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. 2017 Jun 23;7(1):4175.
doi: 10.1038/s41598-017-04282-8.

Global Rainfall Erosivity Assessment Based on High-Temporal Resolution Rainfall Records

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Free PMC article

Global Rainfall Erosivity Assessment Based on High-Temporal Resolution Rainfall Records

Panos Panagos et al. Sci Rep. .
Free PMC article

Abstract

The exposure of the Earth's surface to the energetic input of rainfall is one of the key factors controlling water erosion. While water erosion is identified as the most serious cause of soil degradation globally, global patterns of rainfall erosivity remain poorly quantified and estimates have large uncertainties. This hampers the implementation of effective soil degradation mitigation and restoration strategies. Quantifying rainfall erosivity is challenging as it requires high temporal resolution(<30 min) and high fidelity rainfall recordings. We present the results of an extensive global data collection effort whereby we estimated rainfall erosivity for 3,625 stations covering 63 countries. This first ever Global Rainfall Erosivity Database was used to develop a global erosivity map at 30 arc-seconds(~1 km) based on a Gaussian Process Regression(GPR). Globally, the mean rainfall erosivity was estimated to be 2,190 MJ mm ha-1 h-1 yr-1, with the highest values in South America and the Caribbean countries, Central east Africa and South east Asia. The lowest values are mainly found in Canada, the Russian Federation, Northern Europe, Northern Africa and the Middle East. The tropical climate zone has the highest mean rainfall erosivity followed by the temperate whereas the lowest mean was estimated in the cold climate zone.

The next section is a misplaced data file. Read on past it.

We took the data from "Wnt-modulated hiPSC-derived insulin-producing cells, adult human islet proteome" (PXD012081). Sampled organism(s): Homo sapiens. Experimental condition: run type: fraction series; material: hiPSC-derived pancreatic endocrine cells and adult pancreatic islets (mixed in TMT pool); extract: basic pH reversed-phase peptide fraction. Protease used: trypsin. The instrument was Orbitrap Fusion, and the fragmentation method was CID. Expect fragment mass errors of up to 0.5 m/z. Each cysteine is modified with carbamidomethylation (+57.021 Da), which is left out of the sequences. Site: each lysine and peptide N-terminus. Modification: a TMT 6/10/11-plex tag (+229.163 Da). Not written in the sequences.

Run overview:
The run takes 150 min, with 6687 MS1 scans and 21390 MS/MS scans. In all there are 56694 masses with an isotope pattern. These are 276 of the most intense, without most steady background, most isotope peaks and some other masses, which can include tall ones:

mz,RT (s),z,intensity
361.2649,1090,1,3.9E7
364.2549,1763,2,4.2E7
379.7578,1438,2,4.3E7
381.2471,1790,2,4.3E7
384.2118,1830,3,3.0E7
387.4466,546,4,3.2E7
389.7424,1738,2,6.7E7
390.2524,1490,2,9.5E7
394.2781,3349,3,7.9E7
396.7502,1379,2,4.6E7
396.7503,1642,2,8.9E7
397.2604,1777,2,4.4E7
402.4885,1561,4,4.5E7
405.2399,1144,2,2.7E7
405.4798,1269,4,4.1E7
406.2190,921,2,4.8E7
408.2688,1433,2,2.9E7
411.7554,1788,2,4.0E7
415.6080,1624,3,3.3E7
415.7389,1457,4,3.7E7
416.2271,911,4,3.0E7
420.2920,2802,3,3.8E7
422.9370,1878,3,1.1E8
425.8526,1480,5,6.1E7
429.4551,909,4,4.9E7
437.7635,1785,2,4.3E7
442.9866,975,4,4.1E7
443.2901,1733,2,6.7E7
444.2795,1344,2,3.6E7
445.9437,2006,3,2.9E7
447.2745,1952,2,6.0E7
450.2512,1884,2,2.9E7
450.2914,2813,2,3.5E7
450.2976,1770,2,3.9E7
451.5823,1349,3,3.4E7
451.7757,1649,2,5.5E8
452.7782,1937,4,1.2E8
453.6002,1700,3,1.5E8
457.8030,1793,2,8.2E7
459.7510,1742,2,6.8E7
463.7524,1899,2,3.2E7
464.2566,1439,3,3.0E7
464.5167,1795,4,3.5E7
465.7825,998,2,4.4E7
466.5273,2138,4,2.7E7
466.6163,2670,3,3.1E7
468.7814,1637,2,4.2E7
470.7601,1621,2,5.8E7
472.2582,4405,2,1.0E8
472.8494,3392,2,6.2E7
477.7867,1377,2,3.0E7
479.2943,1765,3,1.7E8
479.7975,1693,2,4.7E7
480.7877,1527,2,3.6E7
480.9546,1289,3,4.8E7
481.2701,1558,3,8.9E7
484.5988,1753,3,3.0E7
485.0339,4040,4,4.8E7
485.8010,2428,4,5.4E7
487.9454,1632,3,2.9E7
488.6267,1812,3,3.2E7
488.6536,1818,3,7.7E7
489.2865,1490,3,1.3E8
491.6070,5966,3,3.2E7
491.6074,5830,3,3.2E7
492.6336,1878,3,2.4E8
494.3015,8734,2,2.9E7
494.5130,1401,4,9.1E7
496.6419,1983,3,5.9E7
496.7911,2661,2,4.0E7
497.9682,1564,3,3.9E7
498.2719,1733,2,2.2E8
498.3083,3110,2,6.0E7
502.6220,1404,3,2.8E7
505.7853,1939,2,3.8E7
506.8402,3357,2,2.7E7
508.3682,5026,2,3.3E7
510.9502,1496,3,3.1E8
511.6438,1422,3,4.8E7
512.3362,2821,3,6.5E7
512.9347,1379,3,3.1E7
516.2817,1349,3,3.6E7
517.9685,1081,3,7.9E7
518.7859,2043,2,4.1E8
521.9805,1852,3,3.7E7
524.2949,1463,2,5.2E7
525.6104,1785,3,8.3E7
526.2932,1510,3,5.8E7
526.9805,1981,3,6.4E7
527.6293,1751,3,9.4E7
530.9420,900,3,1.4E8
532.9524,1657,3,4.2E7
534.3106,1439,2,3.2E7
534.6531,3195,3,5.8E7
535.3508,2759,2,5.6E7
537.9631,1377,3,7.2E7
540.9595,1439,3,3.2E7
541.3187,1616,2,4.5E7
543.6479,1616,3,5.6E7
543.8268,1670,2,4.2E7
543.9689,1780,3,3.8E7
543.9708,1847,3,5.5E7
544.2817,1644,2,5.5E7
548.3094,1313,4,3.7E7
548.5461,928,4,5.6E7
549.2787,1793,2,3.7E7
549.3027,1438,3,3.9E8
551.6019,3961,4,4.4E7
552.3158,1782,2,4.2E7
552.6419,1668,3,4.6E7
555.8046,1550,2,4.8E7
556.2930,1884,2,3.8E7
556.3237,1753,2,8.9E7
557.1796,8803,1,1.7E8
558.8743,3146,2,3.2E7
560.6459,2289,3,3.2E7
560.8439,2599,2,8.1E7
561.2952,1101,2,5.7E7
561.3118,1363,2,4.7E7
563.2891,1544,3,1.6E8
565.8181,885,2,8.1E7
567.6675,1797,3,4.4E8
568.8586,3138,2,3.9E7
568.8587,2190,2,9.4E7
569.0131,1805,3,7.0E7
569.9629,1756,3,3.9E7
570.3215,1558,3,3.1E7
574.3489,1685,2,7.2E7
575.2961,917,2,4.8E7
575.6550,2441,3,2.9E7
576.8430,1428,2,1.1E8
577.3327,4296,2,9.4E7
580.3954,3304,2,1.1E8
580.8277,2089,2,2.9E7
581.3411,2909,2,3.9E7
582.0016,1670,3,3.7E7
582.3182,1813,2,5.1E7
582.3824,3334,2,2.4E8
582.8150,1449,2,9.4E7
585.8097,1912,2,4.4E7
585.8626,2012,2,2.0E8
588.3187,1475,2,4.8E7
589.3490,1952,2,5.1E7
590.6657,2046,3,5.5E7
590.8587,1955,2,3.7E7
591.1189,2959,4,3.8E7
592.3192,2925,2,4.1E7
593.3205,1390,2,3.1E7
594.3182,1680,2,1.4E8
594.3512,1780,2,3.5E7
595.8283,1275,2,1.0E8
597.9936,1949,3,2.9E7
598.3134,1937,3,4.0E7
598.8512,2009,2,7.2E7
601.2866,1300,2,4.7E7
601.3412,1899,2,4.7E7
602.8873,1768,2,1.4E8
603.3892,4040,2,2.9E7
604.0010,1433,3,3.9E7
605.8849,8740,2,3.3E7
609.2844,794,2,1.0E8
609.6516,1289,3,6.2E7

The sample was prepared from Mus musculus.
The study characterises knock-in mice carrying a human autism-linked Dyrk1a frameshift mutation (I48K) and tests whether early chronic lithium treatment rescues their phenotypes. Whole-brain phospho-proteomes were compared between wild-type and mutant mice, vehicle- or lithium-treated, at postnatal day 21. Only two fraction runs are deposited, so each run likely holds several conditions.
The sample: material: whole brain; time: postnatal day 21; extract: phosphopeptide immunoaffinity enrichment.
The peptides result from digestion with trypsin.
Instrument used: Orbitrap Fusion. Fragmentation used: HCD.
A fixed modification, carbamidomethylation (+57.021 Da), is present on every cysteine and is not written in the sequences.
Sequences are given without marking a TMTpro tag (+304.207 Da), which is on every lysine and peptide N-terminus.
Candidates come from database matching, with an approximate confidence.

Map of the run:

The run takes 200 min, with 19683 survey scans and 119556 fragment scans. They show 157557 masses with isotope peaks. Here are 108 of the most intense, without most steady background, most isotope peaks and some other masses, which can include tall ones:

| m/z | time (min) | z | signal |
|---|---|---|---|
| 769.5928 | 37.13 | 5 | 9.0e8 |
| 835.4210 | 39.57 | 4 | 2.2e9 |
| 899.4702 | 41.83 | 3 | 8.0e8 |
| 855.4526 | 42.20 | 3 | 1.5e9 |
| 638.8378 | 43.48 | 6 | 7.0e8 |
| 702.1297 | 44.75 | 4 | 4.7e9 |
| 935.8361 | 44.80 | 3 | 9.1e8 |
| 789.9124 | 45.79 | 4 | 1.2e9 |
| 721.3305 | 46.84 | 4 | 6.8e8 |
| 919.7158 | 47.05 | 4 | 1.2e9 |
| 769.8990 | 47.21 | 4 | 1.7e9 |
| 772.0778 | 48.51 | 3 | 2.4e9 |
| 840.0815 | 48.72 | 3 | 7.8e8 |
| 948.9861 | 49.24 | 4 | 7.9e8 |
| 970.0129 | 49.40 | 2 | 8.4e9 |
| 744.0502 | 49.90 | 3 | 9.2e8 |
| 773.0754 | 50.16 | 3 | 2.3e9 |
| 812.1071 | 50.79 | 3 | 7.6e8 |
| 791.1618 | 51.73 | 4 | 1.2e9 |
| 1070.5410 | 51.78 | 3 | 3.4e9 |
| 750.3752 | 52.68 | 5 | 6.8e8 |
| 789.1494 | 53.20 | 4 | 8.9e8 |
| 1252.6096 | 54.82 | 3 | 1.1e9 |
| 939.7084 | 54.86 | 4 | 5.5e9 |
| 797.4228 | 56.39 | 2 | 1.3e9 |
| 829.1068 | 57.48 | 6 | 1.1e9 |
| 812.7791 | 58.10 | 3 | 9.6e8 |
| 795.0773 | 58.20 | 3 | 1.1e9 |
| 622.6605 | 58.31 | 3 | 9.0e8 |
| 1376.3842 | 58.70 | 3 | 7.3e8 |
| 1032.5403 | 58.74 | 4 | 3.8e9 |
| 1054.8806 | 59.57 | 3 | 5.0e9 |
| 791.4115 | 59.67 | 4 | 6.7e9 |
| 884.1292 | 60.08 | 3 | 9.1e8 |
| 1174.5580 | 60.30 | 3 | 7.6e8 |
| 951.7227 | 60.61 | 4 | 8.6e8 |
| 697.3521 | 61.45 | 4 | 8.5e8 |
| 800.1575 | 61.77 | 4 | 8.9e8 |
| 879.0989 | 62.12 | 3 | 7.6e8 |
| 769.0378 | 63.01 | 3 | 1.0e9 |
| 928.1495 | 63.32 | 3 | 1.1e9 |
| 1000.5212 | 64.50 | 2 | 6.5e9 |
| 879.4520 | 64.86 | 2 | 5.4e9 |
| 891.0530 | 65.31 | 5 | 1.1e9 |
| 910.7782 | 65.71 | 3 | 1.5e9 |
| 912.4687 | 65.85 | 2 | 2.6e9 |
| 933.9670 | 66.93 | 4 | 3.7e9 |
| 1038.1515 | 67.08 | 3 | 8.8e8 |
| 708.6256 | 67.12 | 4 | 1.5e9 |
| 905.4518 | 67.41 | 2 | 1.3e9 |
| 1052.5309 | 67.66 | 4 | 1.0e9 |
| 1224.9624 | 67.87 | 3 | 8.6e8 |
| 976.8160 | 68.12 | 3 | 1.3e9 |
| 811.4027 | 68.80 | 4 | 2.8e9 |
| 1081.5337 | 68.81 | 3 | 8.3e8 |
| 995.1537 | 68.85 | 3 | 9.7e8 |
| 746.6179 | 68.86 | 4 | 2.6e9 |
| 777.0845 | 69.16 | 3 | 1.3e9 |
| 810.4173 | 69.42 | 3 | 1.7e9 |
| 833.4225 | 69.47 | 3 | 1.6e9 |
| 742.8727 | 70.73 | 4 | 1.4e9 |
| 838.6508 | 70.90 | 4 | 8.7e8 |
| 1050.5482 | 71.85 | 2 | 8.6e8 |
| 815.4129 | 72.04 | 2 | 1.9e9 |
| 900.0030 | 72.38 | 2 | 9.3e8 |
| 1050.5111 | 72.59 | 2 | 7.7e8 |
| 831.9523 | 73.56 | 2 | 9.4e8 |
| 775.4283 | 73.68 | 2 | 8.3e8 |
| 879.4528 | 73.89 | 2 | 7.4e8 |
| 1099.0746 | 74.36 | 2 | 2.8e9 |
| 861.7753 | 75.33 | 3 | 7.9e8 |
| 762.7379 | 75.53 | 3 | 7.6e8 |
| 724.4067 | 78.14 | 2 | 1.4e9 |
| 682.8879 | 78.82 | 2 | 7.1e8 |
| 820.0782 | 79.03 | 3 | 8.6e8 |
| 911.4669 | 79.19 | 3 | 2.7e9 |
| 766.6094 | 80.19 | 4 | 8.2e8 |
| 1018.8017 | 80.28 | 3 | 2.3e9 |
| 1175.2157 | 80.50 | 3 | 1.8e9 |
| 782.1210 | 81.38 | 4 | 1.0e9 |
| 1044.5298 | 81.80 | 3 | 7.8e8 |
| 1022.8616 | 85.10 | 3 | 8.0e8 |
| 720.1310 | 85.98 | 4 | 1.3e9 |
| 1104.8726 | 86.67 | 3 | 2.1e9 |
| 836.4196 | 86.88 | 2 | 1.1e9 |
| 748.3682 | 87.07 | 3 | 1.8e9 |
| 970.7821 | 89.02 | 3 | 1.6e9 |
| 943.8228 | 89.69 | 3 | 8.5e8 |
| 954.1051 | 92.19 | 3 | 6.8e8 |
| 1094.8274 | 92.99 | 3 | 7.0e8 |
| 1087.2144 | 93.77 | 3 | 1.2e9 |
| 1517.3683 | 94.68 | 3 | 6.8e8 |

Conflict of interest statement

The authors declare that they have no competing interests.

Figures

Figure 1
Figure 1
(a) Global distribution of rainfall erosivity stations (red dots) compiled in the Global Rainfall Erosivity Database (GloREDa); (b) Distribution of rainfall erosivity stations by continent. Maps generated with ESRI ArcGIS ver. 10.4 (http://www.esri.com).
Figure 2
Figure 2
(a) Global Rainfall Erosivity map (spatial resolution 30 arc-seconds). Erosivity classes correspond to quantiles. Map generated with ESRI ArcGIS ver. 10.4 (http://www.esri.com); (b) number and cumulative percentage of GloREDa stations grouped by erosivity; (c) mean erosivity by continent; (d) mean erosivity by climate zone.
Figure 3
Figure 3
R-factor descriptive statistics per Kopper-Geiger climate type. Colour bars are the mean values per climate zone. Error bars represent the standard deviation. Percentages below each main climate category represent its proportion within the study area. Climate zones: Af (tropical rainforest), Am (tropical monsoon), Aw (tropical savannah), BWh (hot desert), BWk (cold desert), BSh (hot steppe), BSk (cold steppe), Csa (dry hot summer), Csb (dry warm summer), Cwa (subtropical dry winter), Cwb (dry winter and dry summer), Cfa (temperate without dry season and hot summer), Cfb (temperate without dry season and warm summer), Cfc (temperate without dry season and cold summer), DSa (cold and dry hot summer), Dsb (cold and dry warm summer), Dsc (cold and dry cold summer), Dwa (cold and dry winter, and hot summer), Dwb (cold and dry winter, and warm summer), Dwc (cold and dry winter, and cold summer), Dwd (cold and dry winter, and very cold winter), Dfa (cold without dry season and hot summer), Dfb (cold without dry season and warm summer), Dfc (cold without dry season and cold summer), Dfd (cold without dry season and very cold winter), E (polar).
Figure 4
Figure 4
Comparison of predicted vs. measured R-factor values (values below 10,000 MJ mm−1 ha−1 yr−1) for the three previous and the presented global models. Grey line is the result of an optimal model (Intercept = 0 and regression coefficient = 1); Blue line is the regression result of each model; Grey zone is the 99% confidence interval for the coefficient.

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